Paper presented at the 9th International Conference on Heat Transfer, Fluid Mechanics and Thermodynamics, Malta, 16-18 July, 2012.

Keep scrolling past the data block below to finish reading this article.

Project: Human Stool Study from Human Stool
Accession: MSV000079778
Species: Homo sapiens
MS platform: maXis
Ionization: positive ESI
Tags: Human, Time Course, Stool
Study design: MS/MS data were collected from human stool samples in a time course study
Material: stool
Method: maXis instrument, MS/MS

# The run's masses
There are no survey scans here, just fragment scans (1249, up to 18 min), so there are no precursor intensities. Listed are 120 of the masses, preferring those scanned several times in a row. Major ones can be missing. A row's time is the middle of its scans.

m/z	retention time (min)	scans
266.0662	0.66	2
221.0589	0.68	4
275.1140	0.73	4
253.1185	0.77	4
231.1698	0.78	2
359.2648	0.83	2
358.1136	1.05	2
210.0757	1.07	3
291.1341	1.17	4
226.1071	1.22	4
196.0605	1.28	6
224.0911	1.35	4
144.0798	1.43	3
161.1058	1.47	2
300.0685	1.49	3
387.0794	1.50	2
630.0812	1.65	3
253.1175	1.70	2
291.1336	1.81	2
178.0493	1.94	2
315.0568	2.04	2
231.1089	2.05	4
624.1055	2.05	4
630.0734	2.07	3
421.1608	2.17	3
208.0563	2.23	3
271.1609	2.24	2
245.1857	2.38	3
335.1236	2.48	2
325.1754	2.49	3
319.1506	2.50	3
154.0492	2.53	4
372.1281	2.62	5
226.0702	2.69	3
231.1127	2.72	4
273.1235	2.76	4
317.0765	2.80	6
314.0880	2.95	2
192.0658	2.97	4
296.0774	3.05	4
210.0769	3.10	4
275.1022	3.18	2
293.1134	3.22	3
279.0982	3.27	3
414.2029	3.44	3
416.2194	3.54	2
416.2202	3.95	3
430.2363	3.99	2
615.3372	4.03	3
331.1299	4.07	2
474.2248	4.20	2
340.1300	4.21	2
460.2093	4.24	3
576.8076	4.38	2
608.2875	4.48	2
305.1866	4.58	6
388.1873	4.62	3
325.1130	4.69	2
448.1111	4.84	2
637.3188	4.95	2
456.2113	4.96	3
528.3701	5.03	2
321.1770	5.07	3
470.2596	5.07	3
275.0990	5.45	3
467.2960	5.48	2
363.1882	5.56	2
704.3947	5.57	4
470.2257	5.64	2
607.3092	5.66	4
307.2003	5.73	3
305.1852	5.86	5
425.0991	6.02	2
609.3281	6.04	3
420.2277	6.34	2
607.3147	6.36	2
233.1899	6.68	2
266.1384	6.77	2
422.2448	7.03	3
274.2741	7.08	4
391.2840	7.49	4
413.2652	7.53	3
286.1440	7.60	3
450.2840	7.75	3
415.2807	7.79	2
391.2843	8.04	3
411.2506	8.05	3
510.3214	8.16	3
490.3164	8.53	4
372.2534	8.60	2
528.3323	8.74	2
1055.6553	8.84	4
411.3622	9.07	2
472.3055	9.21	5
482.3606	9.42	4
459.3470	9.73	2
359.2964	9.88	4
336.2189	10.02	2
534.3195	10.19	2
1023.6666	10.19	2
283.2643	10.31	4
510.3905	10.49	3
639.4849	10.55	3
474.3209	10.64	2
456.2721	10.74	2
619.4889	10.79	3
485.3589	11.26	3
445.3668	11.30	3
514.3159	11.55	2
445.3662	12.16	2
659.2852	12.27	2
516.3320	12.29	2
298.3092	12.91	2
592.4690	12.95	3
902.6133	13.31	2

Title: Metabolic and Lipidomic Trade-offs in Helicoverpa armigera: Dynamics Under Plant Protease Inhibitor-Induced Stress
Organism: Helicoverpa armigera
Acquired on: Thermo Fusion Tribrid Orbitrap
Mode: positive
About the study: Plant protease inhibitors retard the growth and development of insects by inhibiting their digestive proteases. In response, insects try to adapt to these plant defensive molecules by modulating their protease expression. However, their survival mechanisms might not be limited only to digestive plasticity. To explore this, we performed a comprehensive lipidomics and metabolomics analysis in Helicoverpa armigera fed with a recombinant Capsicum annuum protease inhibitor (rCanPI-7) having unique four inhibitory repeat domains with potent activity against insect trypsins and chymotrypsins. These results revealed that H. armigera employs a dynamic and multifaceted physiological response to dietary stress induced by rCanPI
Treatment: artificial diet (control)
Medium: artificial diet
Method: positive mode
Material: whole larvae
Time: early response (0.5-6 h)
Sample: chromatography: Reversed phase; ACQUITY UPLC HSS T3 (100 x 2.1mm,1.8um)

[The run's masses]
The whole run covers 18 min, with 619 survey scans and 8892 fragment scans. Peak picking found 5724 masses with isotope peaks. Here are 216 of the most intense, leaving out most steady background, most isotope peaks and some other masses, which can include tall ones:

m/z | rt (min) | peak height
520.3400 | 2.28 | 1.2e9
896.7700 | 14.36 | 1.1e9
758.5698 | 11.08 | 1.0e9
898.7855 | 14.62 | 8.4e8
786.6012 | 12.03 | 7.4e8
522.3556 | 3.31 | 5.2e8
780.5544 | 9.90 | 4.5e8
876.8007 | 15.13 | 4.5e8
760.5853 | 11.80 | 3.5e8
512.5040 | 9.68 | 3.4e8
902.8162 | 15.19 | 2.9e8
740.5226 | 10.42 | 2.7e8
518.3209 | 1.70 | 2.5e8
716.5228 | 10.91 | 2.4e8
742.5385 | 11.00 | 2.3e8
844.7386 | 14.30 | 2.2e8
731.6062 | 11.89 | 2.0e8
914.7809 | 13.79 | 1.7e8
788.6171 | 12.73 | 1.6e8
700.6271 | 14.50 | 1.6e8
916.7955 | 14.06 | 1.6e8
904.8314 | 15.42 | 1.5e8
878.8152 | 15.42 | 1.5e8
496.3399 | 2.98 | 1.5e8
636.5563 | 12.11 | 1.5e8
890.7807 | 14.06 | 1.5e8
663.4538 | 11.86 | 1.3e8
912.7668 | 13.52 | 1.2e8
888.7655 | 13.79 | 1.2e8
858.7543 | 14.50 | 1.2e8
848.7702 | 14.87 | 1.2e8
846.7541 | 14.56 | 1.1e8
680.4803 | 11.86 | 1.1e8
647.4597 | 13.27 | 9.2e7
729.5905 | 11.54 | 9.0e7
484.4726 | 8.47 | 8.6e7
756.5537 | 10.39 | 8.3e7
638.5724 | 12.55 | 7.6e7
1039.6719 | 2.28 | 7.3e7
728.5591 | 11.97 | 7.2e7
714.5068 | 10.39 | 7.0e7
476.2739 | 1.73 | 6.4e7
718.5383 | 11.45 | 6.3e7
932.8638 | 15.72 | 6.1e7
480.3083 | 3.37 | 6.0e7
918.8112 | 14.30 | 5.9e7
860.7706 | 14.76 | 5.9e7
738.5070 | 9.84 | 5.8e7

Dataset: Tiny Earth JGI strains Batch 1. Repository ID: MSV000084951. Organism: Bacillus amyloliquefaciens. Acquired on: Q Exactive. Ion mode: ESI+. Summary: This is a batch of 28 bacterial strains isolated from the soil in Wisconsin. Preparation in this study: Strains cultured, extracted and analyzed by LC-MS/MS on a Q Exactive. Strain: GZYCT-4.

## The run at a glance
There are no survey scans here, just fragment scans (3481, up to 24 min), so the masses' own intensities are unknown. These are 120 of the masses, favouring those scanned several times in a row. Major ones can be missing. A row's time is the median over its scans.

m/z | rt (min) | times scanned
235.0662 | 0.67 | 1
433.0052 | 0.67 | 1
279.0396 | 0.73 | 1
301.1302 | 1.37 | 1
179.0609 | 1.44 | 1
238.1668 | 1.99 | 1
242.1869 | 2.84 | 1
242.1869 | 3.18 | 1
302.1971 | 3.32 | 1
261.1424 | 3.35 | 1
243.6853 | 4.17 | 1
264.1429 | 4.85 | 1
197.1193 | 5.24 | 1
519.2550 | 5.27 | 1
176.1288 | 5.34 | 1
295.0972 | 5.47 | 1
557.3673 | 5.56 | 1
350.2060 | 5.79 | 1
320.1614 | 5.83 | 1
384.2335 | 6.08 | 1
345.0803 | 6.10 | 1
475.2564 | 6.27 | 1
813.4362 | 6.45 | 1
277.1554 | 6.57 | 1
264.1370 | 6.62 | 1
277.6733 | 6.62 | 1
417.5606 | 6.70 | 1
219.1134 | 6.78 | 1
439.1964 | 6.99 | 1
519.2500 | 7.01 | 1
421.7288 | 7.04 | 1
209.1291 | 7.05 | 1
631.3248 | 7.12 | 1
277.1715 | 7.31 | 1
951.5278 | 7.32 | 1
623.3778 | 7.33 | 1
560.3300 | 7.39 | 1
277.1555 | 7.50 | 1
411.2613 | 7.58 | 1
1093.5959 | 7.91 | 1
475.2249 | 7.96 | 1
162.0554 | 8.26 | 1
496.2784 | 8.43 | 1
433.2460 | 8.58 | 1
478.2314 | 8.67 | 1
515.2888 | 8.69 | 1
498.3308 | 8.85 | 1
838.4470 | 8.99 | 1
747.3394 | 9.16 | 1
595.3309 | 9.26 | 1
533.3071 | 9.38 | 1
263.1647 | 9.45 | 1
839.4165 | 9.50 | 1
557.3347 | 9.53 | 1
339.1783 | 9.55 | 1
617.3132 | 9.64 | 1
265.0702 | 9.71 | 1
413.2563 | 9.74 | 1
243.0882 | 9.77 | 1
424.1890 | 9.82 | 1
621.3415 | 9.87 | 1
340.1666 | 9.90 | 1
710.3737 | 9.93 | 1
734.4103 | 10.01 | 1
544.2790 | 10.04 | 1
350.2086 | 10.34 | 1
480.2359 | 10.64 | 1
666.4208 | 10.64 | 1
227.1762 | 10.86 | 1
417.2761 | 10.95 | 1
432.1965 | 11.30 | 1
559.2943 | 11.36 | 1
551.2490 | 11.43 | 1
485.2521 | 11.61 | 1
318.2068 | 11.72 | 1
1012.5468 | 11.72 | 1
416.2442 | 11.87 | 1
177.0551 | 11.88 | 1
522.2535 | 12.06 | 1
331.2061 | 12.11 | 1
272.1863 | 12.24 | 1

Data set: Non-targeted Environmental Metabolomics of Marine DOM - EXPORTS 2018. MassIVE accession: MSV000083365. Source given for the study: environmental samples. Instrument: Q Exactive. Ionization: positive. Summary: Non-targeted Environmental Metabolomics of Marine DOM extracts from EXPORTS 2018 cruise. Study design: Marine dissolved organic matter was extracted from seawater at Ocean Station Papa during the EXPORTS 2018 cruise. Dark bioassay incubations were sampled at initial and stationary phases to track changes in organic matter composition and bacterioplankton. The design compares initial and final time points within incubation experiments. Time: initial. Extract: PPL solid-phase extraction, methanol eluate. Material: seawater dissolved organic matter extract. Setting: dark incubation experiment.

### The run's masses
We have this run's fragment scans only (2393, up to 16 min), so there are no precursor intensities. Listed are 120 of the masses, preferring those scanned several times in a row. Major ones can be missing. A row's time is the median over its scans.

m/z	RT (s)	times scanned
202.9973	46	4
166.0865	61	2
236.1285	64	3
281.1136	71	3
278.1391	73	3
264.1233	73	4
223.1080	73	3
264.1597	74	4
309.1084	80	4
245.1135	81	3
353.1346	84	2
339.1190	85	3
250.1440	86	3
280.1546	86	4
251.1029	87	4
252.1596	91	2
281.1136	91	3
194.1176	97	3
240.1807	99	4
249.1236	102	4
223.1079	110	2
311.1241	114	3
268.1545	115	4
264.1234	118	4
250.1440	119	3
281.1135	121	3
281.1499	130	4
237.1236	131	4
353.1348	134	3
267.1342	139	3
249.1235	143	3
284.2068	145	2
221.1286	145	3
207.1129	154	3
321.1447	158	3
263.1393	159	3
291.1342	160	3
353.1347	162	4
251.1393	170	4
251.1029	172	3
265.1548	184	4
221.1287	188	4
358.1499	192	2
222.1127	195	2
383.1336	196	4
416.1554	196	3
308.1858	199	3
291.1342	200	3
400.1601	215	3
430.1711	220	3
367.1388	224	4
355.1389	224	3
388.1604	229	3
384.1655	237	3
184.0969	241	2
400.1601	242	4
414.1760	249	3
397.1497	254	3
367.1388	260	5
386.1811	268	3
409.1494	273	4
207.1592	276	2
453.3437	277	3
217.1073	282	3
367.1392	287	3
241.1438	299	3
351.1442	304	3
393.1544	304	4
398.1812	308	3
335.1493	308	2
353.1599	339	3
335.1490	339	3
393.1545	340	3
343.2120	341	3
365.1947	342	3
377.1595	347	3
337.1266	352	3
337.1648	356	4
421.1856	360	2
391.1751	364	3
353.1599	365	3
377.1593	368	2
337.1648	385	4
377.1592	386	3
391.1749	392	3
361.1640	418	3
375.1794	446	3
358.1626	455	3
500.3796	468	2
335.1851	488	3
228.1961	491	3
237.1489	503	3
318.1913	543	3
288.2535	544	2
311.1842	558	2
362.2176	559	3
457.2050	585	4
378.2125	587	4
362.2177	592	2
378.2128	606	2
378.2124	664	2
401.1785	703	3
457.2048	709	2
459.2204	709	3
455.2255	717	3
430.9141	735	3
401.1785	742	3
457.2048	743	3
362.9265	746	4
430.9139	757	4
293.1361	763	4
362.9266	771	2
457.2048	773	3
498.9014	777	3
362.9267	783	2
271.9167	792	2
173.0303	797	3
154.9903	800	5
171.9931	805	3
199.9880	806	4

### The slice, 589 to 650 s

In recent years, the use of techniques of heating and space cooling with ground coupled heat pumps is spreading. This technology, also known as low energy geothermal cooling and heating, plans to use, as a heat source, the subsoil, due to its ability to maintain its temperature constant at values close to the average annual temperature of the locality. The heat exchange with the ground is done by probes that generally consist of U-shaped tubes (single or double) made of plastic and placed in a vertical hole, drilled in the subsoil and filled with grouting materials. For an optimal exploitation of this technology, the use of high thermal conductivity grouting materials is fundamental to minimize thermal resistance and facilitate the heat exchange between the probe and ground. This study is aimed at the thermal analysis of sealant mortar (usually a mixtures of bentonite and cement with addition of sand) used in geothermal cooling and heating. In particular, thermal conductivity and diffusivity measurements were performed on available materials using the so called Hot Disk Thermal Constants Analyser.